discussing New York Attorney General Targeting Home Care Agencies

Tuesday, August 21, 2007

New York Attorney General Targeting Home Care Agencies

New York Attorney General Andrew Cuomo has issued subpoenas to more than 50 home care agencies as part of his investigation into fraud and abuse in the health care industry.

This news has been splashed on the pages of the major newspapers in New York City and Long Island today, from the New York Post to the New York Times.

The agencies targeted in this investigation will now have to deal with the considerable headache of producing documents to the Attorney General and figuring out as best they can, with the advice of their counsel, if they face any potential legal liability.

But the news also serves as a warning to other healthcare providers. If you bill Medicaid, Medicare and/or are subject to regulation by the New York State Department of Health or other regulatory agency, government authorities, including the New York Attorney General, are increasing scrutinizing your operations to make sure you are complying with the myriad of state and federal statutes and regulations that apply to you.

If you have any questions on whether your entity is in compliance with the pertinent statutes and regulations, please feel free to contact us.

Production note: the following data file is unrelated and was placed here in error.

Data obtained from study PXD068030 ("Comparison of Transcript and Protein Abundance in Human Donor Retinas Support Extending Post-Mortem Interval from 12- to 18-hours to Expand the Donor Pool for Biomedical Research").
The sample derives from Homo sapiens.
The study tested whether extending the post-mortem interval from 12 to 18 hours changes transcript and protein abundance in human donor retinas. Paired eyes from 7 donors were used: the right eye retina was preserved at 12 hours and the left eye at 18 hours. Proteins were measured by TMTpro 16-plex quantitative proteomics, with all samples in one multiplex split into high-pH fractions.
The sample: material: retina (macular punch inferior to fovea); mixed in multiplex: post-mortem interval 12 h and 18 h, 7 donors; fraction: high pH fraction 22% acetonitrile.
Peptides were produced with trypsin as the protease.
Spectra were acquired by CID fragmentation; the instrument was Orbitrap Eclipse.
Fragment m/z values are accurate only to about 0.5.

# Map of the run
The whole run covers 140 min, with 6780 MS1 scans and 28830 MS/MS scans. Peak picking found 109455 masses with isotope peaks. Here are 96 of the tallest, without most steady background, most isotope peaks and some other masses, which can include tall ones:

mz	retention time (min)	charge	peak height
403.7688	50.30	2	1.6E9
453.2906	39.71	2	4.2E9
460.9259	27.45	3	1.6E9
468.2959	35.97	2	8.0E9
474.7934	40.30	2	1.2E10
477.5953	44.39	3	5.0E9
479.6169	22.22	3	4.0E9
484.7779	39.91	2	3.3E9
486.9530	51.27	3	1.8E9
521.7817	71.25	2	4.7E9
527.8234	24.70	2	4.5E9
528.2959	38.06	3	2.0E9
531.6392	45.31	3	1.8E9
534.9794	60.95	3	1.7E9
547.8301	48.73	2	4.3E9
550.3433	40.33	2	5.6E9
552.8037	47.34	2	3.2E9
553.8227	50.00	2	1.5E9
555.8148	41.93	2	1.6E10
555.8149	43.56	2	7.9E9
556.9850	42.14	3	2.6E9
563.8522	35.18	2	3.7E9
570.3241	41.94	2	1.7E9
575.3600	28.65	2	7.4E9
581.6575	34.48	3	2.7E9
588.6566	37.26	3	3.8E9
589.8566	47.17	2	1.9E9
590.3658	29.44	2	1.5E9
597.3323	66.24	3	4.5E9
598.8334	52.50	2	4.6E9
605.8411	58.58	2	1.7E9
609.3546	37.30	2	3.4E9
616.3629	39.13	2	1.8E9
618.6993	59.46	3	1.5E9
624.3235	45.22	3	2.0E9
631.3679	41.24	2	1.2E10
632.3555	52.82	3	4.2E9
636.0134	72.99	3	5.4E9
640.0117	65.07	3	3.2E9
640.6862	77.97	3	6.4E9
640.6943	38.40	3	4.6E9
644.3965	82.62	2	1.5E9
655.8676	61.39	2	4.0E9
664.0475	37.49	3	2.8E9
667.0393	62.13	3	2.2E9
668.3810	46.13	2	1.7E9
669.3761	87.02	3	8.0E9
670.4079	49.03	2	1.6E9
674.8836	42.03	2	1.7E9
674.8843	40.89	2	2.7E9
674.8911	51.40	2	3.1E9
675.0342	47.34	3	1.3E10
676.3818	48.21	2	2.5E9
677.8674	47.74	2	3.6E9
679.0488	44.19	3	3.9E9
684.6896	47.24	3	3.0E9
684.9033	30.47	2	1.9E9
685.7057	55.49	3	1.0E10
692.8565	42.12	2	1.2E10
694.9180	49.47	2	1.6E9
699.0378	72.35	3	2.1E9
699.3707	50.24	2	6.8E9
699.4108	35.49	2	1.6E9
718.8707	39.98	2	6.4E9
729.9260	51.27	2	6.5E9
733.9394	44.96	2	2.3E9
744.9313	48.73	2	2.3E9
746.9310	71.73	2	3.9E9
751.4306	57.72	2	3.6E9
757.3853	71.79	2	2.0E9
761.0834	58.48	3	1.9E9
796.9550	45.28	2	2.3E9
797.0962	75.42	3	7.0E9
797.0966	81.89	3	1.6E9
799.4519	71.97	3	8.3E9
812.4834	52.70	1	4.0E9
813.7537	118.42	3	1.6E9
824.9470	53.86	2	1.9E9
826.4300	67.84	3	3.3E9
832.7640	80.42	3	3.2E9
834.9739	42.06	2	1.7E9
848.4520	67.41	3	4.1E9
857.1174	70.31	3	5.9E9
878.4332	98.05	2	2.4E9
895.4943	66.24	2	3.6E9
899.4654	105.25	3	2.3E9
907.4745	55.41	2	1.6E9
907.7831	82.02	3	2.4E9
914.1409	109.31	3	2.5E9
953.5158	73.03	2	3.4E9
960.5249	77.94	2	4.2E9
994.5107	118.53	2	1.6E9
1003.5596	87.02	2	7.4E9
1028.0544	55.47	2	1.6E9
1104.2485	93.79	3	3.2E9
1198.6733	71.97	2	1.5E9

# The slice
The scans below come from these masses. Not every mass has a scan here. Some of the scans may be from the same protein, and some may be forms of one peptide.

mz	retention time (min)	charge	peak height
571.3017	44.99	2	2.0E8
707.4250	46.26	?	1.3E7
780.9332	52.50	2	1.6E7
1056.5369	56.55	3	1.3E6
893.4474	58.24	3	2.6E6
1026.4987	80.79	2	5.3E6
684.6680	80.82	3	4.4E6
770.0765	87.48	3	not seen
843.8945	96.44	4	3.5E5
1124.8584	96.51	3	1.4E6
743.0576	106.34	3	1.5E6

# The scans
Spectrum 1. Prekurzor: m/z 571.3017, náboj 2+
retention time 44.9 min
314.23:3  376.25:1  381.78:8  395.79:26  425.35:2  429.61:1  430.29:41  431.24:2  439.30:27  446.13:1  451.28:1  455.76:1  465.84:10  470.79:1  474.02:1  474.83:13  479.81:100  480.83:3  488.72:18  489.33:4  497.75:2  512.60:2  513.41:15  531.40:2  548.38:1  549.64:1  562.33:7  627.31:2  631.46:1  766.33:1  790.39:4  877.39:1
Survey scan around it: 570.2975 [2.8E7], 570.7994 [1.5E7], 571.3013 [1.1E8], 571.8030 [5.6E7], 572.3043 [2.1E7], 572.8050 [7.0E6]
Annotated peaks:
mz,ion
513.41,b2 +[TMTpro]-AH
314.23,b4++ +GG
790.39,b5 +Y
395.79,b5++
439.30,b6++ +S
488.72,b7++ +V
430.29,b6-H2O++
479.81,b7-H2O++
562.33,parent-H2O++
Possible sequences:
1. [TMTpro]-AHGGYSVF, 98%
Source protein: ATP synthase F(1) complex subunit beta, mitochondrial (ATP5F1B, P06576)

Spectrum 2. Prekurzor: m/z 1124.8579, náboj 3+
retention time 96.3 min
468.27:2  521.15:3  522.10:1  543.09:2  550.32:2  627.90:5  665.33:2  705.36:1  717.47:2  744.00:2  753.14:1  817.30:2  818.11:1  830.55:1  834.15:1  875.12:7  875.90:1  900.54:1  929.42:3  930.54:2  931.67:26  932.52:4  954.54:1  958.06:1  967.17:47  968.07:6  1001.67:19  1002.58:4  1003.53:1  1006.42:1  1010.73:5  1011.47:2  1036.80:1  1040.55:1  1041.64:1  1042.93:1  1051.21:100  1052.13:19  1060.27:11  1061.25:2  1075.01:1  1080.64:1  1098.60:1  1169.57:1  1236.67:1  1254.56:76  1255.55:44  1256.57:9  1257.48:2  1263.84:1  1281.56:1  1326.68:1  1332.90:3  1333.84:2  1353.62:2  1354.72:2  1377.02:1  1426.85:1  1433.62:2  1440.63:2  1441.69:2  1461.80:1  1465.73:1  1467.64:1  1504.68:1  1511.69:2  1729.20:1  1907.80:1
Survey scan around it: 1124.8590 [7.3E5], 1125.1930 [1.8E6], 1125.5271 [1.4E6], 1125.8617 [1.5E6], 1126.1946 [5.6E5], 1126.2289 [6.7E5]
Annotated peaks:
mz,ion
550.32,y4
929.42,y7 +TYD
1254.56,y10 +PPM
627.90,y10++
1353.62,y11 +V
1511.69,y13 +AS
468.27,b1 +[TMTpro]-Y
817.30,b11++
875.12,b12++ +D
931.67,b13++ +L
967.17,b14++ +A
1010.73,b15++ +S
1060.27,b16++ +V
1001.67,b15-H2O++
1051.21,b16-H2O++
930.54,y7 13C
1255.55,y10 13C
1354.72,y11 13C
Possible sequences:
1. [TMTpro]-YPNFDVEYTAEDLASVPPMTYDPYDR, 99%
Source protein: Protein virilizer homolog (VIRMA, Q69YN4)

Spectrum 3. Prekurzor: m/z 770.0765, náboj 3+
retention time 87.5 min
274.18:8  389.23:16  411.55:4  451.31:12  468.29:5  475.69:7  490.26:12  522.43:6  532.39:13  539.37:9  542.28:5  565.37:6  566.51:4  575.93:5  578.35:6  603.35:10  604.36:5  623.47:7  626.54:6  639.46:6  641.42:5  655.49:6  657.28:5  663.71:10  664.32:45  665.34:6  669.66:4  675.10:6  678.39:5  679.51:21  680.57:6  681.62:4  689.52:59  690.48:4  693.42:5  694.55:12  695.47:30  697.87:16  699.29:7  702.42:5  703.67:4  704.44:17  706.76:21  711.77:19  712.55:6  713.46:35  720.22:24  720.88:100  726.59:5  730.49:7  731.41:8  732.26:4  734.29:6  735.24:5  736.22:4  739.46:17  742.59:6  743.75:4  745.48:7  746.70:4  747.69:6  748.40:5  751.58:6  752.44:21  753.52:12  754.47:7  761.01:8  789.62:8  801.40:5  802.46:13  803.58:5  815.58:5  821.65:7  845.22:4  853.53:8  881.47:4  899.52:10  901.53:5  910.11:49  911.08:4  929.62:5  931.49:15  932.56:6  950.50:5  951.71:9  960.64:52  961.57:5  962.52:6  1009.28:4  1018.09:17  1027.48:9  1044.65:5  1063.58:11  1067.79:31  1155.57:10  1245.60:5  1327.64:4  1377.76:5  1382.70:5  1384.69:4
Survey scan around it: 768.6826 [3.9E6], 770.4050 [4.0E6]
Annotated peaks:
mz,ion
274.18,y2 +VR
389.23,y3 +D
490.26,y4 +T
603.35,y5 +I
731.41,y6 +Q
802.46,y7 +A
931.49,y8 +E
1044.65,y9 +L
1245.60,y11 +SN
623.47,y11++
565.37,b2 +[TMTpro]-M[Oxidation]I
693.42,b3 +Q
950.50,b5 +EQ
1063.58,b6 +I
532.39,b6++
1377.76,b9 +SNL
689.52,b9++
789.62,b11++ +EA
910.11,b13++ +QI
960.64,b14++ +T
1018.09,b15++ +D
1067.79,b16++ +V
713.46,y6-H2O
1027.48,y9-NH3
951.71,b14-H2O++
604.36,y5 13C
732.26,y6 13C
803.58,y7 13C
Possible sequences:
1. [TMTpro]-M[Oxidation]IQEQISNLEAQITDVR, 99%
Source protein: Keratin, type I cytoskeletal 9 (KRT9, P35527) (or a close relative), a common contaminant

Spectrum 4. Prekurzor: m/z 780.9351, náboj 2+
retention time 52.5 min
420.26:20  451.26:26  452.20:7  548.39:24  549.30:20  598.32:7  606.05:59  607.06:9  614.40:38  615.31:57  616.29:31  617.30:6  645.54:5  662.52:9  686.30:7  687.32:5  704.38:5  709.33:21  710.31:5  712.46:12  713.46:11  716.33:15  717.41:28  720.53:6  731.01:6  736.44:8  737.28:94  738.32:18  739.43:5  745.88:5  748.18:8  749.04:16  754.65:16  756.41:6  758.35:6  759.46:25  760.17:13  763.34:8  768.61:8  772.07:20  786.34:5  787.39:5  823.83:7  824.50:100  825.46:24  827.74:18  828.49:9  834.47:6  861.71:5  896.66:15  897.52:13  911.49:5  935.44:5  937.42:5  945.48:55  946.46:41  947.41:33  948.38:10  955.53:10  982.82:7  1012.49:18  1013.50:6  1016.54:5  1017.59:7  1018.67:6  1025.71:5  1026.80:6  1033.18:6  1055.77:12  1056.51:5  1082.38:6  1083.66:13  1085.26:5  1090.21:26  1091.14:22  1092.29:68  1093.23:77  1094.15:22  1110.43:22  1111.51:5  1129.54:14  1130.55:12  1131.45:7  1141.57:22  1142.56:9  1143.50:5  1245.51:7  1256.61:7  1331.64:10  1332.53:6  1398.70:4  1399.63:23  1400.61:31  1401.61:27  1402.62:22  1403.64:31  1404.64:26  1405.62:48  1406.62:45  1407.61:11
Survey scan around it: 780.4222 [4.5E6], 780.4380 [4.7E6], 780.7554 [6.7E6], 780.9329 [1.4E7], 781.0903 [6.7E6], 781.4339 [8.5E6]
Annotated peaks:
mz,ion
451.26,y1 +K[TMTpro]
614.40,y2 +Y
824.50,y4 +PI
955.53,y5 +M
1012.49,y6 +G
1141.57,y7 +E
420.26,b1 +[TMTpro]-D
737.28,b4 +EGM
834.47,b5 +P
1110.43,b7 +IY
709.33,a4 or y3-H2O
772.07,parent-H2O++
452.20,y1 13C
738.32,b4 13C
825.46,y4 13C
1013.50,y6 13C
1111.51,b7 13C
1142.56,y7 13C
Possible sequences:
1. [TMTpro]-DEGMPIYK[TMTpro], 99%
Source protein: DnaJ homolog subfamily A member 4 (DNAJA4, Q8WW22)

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discussing Non-Compete Clauses (Restrictive Covenants) in Physician Employment Agreements

Thursday, August 2, 2007

Non-Compete Clauses (Restrictive Covenants) in Physician Employment Agreements

Arguably, one of the most important clauses in any physician employment agreement is the non-compete clause, which is also known as a "restrictive covenant." These clauses can have significant ramifications for the doctor long after the employment has ended. Non-compete clauses bar the doctor from practising his profession within the region of his old employer for a certain period of time.

Before signing an employment contract, physicians should closely scrutinize the employment agreement, including the non-compete clause. Some physicians assume that most restrictive covenants are not enforceable. Others figure the physician employment agreement is never negotiable. Unfortunately, both conclusions are incorrect. Non-compete clauses are often--though, not always--enforced by the courts. And, doctors who simply sign an employment agreement without obtaining the advice of a healthcare lawyer do so at their own peril.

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